Title Cinco de Mayo
Start Time 5/5/2024 12:00 AM
End Time 5/5/2024 11:59 PM
Cinco de Mayo (Spanish for May 5) is often mistaken as Mexico’s Independence Day. Independence Day in Mexico is actually September 16. History of Cinco de Mayo Cinco de Mayo celebrates the Mexican Army’s victory on May 5, 1862, over France at the Battle of Puebla during the Franco-Mexican War. The Mexican army was considered the underdogs, outnumbered 3 to 1. During the 1860’s Mexico had become indebted to France, Britain, and Spain because of the Mexican-American war. Mexican President Benito Juarez suspended the payment of Mexico’s foreign debts for two years; only France turned down the notion of negotiation. Napoleon III saw this as an opportunity to build the second Mexican Empire in Mexico, France, reaping the benefits. The Battle of Puebla In May of 1862, the French force led by General Charles de Lawrence attacked Mexico City. Still, it was resisted by General Ignacio Zaragoza’s Mexican troops in Puebla de Los Angeles. 2000 Mexican fighters stood against the 6000 well-armed French men, where nearly 500 French soldiers were killed than the 100 Mexican soldiers lost in a battle that went on from dusk till dawn. The French were then forced to retreat. Although the Battle of Puebla was not a significant battle, it represented a great symbolic victory for Mexico. It solidified Mexico’s recognition as a nation and proved that Mexico was able to protect and defend itself as a young, independent country. Cinco de Mayo is a reminder that anything is possible. Celebrations in Mexico and the United States In Mexico, Cinco de Mayo is a regional holiday primarily celebrated in Puebla. Since this is not a federal holiday, offices, banks and stores remain open, but children get the day off since their schools are closed. Cinco de Mayo festivities include military parades and the enactment of the Battle of Puebla. In the United States, Cinco de Mayo is a much bigger holiday used to bring awareness and celebrate Mexican culture and heritage. The first reports of Cinco de Mayo celebrations in the United States go back to 1862. Virtual Activities Consider taking a virtual tour of the National Museum of Mexican Art in Chicago: https://artsandculture.google.com/partner/national-museum-of-mexican-art How about a virtual tour at The Mexican Museum: https://artsandculture.google.com/partner/national-museum-of-mexican-art Check out the Must-see Films from Mexico’s Golden Age of Cinema: https://remezcla.com/lists/film/latino-cinema-101-must-see-films-from-mexicos-golden-age-epoca-de-oro/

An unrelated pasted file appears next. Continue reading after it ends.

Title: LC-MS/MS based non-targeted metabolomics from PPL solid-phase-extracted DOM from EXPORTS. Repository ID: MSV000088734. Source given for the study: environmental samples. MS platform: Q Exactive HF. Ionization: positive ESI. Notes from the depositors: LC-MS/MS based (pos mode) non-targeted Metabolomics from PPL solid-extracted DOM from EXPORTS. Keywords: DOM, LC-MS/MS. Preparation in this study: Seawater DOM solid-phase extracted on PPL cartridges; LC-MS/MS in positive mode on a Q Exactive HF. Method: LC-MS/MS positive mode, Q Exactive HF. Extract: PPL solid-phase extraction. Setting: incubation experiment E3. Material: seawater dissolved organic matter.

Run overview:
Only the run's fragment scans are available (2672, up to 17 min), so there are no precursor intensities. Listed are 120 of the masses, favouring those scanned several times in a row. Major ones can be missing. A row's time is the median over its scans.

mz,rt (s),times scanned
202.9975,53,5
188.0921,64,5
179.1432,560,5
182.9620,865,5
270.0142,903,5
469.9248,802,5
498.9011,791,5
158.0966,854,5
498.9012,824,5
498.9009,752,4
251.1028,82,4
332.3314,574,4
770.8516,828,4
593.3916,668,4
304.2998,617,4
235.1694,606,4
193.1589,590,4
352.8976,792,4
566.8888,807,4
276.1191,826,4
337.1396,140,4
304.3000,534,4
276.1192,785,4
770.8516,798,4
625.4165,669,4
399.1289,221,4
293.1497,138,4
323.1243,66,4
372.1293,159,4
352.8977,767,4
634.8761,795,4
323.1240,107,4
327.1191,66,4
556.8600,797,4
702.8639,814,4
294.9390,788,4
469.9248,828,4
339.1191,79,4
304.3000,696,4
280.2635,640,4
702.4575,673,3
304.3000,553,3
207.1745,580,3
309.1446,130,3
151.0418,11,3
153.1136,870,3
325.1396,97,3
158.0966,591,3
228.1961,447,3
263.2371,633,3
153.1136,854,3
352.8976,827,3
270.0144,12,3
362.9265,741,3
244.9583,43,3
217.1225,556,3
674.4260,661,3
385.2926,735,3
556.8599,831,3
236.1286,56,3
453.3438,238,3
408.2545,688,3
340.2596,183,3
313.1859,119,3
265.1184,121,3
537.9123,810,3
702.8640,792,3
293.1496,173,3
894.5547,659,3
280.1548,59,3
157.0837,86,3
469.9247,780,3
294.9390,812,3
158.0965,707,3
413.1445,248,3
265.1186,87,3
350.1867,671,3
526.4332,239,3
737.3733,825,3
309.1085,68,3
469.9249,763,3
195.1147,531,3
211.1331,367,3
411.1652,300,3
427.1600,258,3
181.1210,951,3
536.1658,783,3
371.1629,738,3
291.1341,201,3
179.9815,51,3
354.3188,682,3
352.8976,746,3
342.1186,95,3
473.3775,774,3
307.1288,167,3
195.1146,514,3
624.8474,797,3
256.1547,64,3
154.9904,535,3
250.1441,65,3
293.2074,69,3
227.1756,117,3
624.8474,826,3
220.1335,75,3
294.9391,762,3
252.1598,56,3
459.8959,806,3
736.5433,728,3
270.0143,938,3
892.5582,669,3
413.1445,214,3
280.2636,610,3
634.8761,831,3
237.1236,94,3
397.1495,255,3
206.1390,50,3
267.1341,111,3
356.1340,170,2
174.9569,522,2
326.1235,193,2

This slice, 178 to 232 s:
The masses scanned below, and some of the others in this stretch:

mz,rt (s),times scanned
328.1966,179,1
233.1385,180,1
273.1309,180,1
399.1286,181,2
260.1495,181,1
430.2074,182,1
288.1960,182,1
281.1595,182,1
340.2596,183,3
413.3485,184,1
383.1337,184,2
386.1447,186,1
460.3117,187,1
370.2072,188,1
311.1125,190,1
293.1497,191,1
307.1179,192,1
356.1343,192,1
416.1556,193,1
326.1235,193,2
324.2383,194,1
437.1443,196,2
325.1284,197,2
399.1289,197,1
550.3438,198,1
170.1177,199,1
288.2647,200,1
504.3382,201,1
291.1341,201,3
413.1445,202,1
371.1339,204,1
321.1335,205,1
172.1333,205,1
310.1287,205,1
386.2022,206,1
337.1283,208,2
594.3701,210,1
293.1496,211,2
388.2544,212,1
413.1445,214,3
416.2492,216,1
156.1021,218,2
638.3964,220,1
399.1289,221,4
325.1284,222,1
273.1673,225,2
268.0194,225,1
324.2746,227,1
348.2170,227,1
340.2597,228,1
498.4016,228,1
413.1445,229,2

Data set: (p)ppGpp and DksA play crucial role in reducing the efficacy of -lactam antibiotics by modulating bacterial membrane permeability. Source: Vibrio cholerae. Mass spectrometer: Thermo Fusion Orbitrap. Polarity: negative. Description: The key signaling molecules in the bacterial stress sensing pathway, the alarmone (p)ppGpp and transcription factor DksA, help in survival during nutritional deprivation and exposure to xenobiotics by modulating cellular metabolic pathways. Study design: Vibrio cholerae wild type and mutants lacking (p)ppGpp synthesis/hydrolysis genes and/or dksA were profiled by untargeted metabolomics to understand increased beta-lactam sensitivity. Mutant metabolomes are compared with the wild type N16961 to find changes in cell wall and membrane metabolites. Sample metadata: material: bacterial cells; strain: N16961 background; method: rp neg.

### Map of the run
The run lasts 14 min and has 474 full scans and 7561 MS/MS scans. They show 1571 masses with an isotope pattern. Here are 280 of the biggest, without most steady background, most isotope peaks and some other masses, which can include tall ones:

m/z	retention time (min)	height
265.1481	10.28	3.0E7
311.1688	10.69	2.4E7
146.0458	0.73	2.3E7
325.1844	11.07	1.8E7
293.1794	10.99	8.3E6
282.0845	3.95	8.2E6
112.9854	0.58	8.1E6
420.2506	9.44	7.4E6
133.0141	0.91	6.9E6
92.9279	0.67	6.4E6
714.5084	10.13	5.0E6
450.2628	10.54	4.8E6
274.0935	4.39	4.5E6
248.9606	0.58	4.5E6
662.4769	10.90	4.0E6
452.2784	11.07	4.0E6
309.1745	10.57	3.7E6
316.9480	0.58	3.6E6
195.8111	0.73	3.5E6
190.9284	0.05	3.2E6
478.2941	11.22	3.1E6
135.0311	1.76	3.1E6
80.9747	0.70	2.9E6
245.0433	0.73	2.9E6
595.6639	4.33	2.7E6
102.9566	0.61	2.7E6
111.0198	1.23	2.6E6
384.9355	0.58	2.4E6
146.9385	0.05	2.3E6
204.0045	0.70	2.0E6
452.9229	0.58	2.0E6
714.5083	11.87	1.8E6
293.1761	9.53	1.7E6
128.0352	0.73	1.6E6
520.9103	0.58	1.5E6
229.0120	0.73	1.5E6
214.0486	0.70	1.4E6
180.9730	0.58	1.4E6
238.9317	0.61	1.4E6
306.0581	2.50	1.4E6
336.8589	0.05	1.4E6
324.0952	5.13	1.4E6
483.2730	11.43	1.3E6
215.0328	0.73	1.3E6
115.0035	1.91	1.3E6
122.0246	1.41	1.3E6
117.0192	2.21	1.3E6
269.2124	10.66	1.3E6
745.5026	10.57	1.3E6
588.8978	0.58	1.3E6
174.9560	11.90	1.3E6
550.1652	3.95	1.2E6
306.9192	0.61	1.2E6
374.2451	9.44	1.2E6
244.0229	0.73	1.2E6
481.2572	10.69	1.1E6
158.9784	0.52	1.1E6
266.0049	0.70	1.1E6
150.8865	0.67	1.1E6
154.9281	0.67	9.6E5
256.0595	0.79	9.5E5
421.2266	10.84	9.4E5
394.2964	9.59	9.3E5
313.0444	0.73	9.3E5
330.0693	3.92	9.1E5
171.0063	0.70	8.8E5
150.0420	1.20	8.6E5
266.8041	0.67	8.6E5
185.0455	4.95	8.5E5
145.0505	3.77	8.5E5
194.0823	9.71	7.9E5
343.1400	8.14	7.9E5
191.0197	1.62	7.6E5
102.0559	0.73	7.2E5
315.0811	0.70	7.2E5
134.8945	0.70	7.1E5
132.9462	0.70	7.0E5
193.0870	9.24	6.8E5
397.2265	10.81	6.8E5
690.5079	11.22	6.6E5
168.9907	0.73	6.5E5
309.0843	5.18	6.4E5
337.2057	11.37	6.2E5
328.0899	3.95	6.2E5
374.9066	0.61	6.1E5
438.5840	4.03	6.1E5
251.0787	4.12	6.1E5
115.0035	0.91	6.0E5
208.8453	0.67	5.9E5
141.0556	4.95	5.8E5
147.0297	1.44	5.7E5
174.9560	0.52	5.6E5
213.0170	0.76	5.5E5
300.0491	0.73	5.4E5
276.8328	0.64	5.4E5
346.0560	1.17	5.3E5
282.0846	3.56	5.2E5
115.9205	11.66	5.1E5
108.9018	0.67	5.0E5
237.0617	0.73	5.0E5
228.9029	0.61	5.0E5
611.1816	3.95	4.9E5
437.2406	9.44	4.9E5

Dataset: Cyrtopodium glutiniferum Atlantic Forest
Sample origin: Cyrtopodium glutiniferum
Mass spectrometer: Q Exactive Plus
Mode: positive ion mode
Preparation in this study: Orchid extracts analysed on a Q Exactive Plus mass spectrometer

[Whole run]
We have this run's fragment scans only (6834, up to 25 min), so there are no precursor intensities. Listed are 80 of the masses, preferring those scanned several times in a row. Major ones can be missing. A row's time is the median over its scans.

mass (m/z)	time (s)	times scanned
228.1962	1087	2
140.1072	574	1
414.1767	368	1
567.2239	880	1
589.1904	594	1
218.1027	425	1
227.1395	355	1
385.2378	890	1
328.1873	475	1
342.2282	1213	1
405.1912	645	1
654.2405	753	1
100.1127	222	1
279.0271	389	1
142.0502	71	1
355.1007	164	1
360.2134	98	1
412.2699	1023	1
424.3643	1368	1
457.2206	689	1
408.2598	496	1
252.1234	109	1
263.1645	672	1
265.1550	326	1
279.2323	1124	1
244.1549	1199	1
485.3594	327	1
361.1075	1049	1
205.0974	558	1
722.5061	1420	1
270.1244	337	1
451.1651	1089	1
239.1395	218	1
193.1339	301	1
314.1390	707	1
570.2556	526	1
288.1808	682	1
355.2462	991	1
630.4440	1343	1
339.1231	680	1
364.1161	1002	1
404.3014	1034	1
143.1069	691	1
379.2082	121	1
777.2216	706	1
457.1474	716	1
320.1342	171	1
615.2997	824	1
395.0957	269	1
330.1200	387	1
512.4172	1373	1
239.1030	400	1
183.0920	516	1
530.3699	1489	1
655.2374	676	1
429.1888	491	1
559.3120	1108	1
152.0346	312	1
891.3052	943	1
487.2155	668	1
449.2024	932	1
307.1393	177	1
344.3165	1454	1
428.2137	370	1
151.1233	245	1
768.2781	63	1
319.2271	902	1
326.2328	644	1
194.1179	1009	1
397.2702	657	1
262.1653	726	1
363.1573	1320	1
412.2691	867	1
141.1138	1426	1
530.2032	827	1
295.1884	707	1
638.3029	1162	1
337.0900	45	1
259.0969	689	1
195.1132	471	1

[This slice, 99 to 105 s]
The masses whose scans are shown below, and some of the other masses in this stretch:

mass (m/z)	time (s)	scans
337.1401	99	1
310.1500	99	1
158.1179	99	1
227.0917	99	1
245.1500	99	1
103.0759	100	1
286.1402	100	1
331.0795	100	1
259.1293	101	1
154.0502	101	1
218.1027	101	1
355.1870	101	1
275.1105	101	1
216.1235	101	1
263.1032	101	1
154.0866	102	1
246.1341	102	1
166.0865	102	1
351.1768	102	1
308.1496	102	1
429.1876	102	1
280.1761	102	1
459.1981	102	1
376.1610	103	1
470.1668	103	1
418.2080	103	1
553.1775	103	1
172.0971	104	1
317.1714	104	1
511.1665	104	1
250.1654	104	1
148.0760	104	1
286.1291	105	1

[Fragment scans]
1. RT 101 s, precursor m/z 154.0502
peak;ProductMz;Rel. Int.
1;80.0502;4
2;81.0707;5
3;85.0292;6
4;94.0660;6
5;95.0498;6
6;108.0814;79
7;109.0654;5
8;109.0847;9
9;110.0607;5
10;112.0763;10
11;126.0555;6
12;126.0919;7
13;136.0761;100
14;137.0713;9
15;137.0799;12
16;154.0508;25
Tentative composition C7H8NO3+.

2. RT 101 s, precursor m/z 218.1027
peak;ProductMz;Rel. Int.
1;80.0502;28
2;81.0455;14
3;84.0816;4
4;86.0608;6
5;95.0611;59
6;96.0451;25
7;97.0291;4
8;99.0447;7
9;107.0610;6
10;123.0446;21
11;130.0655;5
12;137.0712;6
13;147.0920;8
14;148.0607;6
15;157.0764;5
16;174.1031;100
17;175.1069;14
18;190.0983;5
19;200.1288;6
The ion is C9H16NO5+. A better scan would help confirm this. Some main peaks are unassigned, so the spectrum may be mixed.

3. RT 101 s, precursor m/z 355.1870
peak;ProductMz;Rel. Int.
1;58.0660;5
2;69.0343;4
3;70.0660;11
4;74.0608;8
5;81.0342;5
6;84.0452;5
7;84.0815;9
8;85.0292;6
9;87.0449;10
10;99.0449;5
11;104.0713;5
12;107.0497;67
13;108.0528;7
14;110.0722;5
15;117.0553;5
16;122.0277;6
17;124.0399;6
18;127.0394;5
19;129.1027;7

All Day Event Yes
Recurrence Every year on May 5
Content Type: Event